What I find curious is that slight modifications of those sentences do not accept the simple form "have" if we remove the "I'm glad" part and add a minor tweak to the first and third sentences. For example,

Quote:
4) We've had this issue settled by a third party
NOT "We have this issue settled by a third party". It would denote a habitual action, which does not make sense here.
5) We've had it confirmed that they're coming next week
NOT "We have it confirmed that they're coming next week". Same logic.
6)We've had this conflict resolved by a third party
NOT "We have this conflict resolved by a third party". Same logic


On the other hand, no perfect infinitive "to have had" seems to be needed in the first set of sentences assuming those sentences sound natural.

I look forward to your thoughts on that.
Topic: "if I plead guilty or no contest at my arraignment, I’ll be waiving my constitutional rights"
Posted: Sunday, April 14, 2019 10:47:24 AM
Thanks, Foundit!

Quote:
My opinion is that the future continuous conveys a sense of immediacy and ensuing consequences in this type of sentence



Quote:
The difference here is that if you plead guilty, then at that moment you will be entering into the condition of waiving your rights.


The underlined parts are important.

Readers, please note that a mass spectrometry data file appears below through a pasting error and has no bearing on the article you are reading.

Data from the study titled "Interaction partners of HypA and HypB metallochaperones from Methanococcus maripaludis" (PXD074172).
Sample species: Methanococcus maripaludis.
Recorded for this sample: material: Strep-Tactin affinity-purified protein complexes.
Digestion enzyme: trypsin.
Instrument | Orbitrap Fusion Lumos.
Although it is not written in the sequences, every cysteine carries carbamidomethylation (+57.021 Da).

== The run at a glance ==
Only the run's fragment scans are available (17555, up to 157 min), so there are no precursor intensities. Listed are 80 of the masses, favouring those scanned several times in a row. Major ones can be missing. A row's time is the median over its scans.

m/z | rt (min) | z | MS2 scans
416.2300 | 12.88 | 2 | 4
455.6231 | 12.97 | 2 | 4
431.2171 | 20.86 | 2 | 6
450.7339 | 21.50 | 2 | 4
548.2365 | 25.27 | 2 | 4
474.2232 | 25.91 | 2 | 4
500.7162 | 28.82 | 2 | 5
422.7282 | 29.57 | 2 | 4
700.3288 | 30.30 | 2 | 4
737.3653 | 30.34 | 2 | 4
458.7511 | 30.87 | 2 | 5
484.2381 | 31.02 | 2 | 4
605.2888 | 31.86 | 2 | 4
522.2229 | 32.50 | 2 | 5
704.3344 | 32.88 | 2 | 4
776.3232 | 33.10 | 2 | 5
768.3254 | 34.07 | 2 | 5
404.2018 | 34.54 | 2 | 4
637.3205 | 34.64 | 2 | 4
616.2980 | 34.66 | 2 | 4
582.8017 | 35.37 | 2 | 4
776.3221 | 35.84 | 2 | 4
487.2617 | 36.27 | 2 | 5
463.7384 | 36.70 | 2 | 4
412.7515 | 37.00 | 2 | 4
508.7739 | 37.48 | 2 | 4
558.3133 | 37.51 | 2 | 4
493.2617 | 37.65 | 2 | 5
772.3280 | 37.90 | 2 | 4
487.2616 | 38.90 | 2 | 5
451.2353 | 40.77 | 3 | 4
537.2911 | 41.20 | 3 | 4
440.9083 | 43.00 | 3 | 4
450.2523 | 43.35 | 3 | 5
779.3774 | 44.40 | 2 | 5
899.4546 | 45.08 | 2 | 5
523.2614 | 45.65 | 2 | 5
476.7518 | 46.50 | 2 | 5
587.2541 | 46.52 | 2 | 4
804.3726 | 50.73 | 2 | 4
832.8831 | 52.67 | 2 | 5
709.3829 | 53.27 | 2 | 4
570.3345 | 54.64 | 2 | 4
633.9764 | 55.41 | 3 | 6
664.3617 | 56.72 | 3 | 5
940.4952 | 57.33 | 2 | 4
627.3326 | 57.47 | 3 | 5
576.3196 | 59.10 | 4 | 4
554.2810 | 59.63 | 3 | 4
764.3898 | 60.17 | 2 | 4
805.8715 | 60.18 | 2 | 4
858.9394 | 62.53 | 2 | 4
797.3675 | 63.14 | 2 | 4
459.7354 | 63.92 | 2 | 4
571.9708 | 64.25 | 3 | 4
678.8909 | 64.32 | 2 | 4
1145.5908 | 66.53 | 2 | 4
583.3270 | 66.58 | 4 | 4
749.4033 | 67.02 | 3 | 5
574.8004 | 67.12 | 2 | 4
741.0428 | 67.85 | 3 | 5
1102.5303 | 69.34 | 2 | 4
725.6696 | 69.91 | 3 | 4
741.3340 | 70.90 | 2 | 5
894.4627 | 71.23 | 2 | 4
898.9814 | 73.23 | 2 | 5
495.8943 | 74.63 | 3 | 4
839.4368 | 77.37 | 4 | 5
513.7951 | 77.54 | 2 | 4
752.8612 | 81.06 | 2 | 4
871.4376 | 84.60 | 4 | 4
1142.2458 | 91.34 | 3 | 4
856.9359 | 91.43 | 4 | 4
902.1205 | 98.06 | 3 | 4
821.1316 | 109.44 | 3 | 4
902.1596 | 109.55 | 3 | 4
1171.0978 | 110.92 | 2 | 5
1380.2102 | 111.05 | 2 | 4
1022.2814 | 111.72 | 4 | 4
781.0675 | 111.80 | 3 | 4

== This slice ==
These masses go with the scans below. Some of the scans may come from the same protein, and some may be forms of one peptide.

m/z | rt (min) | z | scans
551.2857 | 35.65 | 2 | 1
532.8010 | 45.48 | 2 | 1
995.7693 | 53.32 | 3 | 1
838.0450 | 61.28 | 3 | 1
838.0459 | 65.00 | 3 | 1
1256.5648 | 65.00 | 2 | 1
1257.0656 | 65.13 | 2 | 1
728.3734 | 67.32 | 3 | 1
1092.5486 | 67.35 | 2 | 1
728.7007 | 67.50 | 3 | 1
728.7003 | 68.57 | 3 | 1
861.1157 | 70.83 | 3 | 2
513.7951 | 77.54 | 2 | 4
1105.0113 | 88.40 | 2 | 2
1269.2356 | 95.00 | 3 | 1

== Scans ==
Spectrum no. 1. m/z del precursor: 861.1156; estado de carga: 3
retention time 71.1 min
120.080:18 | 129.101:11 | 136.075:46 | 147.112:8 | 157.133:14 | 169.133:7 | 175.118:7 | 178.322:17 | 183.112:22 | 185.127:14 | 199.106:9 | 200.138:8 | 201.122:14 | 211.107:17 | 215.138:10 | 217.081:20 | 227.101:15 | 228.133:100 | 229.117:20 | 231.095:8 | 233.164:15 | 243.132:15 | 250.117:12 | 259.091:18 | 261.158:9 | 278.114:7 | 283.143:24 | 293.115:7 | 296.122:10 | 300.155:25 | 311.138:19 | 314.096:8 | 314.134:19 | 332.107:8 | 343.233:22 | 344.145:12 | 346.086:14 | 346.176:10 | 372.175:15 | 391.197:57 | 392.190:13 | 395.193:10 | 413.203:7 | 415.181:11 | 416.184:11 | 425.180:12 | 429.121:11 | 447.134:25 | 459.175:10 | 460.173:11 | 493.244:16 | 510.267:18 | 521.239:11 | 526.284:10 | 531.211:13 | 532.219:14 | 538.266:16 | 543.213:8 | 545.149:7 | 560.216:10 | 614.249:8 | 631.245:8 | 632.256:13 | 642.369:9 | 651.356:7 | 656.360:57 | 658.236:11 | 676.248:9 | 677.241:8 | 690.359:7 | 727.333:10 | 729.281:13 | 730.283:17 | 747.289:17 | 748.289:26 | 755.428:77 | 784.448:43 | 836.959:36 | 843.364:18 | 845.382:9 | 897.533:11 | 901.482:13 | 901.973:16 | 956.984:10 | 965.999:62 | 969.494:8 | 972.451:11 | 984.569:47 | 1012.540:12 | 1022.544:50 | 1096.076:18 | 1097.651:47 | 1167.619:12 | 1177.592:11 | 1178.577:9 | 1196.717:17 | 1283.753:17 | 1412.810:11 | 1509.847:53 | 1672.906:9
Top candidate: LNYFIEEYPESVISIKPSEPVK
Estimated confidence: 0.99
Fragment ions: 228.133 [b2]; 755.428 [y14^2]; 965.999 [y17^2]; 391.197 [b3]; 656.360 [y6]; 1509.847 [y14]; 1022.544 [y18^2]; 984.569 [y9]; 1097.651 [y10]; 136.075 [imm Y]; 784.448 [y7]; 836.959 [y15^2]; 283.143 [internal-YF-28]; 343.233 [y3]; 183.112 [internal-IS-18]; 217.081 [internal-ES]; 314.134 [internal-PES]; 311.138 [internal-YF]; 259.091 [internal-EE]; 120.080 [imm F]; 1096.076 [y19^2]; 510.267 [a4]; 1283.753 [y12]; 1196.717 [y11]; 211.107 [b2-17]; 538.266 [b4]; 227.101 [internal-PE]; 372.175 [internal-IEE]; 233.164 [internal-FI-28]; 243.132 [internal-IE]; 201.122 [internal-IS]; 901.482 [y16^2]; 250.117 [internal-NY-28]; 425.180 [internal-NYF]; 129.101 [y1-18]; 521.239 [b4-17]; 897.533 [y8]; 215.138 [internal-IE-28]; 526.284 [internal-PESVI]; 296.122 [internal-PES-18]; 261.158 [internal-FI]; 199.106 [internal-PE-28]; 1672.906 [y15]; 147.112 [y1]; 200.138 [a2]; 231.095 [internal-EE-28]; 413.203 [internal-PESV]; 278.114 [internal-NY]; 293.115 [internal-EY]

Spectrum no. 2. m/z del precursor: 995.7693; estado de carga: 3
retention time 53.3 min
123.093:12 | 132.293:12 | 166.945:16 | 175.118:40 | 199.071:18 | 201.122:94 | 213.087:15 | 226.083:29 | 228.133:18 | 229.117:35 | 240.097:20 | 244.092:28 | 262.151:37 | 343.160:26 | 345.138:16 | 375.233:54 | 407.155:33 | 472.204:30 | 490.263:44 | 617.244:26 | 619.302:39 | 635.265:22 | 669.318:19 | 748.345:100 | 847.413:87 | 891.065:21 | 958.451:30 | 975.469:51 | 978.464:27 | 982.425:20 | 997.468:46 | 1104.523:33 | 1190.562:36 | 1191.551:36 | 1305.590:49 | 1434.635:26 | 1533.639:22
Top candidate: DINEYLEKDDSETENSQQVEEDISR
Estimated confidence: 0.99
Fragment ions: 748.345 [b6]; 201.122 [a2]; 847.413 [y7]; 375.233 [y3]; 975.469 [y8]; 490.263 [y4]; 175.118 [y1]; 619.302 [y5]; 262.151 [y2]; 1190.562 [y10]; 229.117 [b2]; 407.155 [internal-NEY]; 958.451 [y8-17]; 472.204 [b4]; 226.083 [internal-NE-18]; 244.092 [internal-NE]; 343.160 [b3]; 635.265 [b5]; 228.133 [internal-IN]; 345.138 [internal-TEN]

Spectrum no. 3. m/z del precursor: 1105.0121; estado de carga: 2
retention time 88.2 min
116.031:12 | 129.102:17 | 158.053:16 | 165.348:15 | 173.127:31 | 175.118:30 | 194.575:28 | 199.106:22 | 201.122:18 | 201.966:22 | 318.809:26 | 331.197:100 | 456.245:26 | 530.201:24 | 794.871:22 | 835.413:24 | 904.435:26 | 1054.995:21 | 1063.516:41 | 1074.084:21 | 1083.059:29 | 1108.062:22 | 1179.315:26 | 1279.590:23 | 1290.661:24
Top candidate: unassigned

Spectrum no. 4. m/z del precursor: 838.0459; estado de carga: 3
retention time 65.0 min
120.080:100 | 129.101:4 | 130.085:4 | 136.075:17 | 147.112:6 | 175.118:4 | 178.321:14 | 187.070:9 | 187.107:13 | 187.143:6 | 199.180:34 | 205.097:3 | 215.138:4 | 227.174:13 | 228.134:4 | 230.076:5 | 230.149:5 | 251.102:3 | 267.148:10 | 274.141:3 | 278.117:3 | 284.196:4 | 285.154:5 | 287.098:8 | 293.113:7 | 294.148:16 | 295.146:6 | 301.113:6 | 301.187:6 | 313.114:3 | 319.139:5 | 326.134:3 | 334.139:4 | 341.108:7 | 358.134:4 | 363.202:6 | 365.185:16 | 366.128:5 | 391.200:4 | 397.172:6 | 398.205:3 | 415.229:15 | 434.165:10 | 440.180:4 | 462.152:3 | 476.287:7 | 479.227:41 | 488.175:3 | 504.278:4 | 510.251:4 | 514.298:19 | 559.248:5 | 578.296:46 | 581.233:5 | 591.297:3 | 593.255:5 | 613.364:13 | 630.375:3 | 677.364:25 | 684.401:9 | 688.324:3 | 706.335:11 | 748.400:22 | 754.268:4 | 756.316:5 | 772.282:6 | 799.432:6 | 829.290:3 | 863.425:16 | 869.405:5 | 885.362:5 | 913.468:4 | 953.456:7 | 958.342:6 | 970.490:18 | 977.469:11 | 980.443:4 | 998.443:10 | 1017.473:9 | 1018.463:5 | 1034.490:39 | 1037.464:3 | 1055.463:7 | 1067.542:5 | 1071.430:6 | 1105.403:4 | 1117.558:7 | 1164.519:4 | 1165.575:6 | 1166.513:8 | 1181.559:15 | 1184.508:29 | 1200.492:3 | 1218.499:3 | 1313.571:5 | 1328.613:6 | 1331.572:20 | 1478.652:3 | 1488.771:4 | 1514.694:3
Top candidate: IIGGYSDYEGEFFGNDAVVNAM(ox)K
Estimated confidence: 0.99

Topic: "if I plead guilty or no contest at my arraignment, I’ll be waiving my constitutional rights"
Posted: Sunday, April 14, 2019 8:58:53 AM
Hello!

Below is a sentence from The Criminal Law Handbook by Paul Bergman and Sara J. Berman.

1)
Quote:
A lawyer told me that if I plead guilty or no contest at my arraignment, I’ll be waiving my constitutional rights.


I'm interested in whether substituting the future continuous with the future simple in it would work without affecting how natural it sounds. Could you, please, share your thoughts on that? The second quote is the changed sentence.

2)
Quote:
A lawyer told me that if I plead guilty or no contest at my arraignment, I’ll waive my constitutional rights.


My opinion is that the future continuous conveys a sense of immediacy and ensuing consequences in this type of sentence as shown in the following quote. I'm not sure the same can be done with just the future simple.

3)
Quote:
if I plead guilty or no contest at my arraignment, I’ll be waiving my constitutional rights ~ pleading guilty or no contest at my arraignment involves waving my constitutional rights with immediate effect


Not so long ago I heard a similarly structured sentence with the future continuous. It's provided below.

4)
Quote:
If you enter this area, you'll be breaking the law.


Look forward to your comments.

Topic: (risk someone doing soething) vs (risk having someone do something)
Posted: Wednesday, April 3, 2019 4:38:03 PM
Thank you for your detailed response, Dragon!
Topic: (risk someone doing soething) vs (risk having someone do something)
Posted: Wednesday, April 3, 2019 3:21:10 PM
Thanks, FounDit!